May 26, 2006
The continued and significant decline over the past century in the share of expenditures allocated for food reflects improved living standards.
In 1901, U.S. households allotted 42.5 percent of their expenditures for food; by 2002-03, food’s share of spending had dropped to just 13.1 percent.
For New York City households, the expenditure share had declined from 43.7 percent to 13.9 percent; for Boston households, the decline was from 41.7 percent to 13.5 percent.
These data come from the Consumer Expenditure Survey. Find out more in "100 Years of U.S. Consumer Spending: Data for the Nation, New York City, and Boston," BLS Report 991.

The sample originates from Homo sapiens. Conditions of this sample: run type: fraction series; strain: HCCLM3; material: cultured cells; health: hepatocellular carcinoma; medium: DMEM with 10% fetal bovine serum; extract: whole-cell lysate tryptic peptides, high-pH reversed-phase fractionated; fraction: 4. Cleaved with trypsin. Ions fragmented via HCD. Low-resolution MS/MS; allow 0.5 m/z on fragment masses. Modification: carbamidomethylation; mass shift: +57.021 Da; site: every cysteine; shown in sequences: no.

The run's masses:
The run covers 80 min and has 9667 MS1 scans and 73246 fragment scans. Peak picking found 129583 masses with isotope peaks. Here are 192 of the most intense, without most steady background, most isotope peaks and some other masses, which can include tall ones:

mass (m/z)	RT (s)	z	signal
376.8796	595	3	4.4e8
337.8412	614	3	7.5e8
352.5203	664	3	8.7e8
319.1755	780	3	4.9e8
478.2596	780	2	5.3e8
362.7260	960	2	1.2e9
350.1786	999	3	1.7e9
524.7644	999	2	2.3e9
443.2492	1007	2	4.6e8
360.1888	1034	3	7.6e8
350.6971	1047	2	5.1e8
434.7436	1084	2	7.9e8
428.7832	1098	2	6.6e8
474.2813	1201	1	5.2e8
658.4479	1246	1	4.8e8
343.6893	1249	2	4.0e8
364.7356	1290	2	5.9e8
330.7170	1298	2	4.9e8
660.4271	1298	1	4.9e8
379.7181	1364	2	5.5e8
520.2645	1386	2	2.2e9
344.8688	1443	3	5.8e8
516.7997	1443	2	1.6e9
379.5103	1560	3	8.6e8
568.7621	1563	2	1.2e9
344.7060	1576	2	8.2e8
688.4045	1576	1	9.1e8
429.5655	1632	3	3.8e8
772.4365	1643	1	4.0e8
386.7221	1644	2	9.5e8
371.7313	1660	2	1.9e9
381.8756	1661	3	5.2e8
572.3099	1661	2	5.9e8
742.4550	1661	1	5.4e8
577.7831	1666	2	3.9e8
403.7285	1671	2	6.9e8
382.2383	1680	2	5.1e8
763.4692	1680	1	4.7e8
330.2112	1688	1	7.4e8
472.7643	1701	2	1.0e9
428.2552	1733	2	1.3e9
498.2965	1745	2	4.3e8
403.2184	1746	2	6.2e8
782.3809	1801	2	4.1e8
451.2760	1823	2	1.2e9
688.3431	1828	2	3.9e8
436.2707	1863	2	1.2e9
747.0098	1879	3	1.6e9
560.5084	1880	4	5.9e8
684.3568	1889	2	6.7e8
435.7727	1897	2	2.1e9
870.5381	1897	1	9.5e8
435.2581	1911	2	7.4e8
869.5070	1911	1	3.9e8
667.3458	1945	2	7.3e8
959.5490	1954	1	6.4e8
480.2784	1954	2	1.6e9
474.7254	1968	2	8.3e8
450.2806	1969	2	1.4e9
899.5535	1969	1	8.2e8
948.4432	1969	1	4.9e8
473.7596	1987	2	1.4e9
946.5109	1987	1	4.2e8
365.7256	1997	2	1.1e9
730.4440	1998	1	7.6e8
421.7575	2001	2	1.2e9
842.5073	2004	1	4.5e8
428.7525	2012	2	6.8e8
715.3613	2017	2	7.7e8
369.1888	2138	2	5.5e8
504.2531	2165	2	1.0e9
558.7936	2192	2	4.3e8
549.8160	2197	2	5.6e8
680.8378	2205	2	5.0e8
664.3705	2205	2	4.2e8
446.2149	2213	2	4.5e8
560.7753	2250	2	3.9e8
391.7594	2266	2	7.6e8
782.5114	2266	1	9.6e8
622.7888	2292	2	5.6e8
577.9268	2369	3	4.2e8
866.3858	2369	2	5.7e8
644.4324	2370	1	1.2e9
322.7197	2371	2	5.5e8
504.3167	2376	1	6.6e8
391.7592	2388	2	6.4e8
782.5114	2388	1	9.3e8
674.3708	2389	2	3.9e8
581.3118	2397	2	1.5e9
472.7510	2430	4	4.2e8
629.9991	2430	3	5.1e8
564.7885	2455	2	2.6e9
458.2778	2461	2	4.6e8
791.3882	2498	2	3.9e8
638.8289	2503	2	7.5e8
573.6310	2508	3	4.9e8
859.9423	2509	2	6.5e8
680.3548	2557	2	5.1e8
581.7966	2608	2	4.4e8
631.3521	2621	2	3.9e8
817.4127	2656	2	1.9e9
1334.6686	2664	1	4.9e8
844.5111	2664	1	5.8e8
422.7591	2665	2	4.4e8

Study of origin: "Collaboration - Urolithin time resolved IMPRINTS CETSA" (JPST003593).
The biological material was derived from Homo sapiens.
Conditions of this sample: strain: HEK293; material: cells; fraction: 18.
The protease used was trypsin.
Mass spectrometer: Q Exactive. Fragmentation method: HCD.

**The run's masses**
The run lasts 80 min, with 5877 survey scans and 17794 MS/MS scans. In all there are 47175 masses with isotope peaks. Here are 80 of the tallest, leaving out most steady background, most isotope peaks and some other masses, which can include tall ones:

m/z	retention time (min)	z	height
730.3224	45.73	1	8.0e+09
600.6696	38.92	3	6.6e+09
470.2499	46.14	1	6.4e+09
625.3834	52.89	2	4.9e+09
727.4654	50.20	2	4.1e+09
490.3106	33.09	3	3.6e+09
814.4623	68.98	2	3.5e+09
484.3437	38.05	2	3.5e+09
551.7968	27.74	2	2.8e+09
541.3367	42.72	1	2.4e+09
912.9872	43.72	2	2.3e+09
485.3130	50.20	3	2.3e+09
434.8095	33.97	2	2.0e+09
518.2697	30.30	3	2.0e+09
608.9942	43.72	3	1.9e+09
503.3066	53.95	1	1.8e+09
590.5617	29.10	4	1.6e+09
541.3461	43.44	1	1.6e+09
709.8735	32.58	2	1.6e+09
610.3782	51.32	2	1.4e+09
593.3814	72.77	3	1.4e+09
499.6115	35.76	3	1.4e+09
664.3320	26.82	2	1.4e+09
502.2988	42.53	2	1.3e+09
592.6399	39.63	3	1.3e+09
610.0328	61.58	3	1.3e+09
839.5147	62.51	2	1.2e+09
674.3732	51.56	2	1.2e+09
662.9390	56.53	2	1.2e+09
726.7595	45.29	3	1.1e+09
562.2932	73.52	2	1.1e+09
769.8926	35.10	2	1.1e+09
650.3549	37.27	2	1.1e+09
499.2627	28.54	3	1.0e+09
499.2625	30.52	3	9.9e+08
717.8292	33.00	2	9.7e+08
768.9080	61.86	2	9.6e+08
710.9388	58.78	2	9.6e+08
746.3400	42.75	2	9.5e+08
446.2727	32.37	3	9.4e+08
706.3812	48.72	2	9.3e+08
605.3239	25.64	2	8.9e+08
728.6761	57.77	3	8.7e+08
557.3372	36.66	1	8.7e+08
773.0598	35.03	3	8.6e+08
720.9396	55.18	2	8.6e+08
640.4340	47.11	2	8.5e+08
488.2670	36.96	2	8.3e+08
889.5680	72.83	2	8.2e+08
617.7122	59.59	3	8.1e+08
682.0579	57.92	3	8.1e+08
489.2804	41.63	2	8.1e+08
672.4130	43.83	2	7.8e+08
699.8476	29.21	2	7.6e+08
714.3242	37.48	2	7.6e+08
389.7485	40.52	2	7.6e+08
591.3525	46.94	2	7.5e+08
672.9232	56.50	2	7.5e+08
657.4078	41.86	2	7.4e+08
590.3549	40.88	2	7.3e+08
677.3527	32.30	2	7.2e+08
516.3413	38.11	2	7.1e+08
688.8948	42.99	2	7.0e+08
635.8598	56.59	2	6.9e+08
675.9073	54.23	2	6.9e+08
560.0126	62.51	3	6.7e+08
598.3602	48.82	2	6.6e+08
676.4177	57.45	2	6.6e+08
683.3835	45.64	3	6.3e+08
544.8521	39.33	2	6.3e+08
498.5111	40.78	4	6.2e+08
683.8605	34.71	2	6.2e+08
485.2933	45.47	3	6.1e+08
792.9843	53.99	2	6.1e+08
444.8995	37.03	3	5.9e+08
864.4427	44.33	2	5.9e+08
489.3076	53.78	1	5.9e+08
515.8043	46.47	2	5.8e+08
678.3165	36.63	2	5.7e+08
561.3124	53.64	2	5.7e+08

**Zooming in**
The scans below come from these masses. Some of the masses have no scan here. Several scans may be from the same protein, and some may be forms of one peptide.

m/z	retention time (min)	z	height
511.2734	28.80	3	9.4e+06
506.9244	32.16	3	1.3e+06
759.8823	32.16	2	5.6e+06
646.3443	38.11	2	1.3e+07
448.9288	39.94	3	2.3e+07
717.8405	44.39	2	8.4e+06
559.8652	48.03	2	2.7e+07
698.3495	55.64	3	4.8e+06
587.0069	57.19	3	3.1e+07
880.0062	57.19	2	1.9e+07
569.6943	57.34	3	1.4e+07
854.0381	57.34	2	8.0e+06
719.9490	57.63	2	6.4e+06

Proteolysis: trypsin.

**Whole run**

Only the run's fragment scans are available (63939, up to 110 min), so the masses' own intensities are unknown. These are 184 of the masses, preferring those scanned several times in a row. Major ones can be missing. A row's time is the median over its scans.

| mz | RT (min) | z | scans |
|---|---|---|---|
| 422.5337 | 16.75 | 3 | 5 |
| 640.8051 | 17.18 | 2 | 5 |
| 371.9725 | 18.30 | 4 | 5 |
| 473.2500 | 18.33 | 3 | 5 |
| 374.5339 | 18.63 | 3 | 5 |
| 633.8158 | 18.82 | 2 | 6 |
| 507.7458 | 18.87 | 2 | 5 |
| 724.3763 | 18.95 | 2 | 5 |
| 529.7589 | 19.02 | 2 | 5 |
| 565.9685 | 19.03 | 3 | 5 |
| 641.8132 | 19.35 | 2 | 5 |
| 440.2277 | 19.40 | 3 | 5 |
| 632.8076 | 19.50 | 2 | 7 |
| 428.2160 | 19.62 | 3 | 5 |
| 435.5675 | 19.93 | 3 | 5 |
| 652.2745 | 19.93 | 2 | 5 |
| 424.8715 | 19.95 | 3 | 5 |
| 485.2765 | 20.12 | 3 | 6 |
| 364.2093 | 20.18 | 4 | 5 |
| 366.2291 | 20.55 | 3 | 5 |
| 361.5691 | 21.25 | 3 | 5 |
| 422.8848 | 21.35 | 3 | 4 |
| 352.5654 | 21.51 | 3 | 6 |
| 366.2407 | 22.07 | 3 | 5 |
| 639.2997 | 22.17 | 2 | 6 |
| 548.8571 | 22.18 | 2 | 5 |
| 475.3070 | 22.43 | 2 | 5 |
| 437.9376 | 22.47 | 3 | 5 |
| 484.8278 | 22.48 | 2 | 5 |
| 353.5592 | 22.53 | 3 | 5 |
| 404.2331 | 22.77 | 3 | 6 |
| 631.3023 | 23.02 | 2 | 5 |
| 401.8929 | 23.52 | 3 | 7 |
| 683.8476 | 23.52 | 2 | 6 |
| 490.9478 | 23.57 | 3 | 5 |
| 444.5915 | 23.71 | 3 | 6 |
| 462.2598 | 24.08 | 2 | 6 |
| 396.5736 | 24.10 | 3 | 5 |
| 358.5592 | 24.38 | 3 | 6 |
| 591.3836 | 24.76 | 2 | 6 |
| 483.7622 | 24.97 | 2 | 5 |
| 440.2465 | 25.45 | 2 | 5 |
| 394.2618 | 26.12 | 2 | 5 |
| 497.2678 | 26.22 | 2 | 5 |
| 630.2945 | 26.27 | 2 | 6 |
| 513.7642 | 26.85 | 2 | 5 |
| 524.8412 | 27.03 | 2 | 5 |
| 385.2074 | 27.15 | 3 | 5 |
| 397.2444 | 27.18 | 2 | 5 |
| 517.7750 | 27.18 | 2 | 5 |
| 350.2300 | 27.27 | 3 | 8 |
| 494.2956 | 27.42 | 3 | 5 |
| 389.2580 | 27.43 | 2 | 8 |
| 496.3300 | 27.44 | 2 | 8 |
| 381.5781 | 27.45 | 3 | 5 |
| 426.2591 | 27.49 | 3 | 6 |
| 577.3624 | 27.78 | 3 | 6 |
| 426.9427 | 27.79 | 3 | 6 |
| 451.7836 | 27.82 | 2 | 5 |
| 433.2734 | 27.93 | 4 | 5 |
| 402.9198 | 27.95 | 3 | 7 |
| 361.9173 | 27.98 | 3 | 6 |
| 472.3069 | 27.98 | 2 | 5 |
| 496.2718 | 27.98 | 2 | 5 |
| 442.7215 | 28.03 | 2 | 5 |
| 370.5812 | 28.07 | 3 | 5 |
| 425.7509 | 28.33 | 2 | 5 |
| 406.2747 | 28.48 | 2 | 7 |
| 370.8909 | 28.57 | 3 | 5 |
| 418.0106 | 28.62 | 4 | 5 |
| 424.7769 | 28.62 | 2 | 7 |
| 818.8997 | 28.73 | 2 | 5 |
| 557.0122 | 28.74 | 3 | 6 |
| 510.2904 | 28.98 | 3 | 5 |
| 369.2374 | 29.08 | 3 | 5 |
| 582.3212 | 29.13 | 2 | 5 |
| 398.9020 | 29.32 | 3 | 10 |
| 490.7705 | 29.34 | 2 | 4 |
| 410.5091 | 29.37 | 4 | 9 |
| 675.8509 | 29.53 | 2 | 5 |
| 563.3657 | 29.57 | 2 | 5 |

Bureau of Labor Statistics, U.S. Department of Labor, The Economics Daily, Spending on food: 1901 versus 2002-03 on the Internet at http://www.bls.gov/opub/ted/2006/may/wk4/art05.htm (visited November 28, 2015).
Fifty years of looking at changes in peoples lives
Longitudinal surveys help us understand long-term changes, such as how events that happened when a person was in high school affect labor market success as an adult.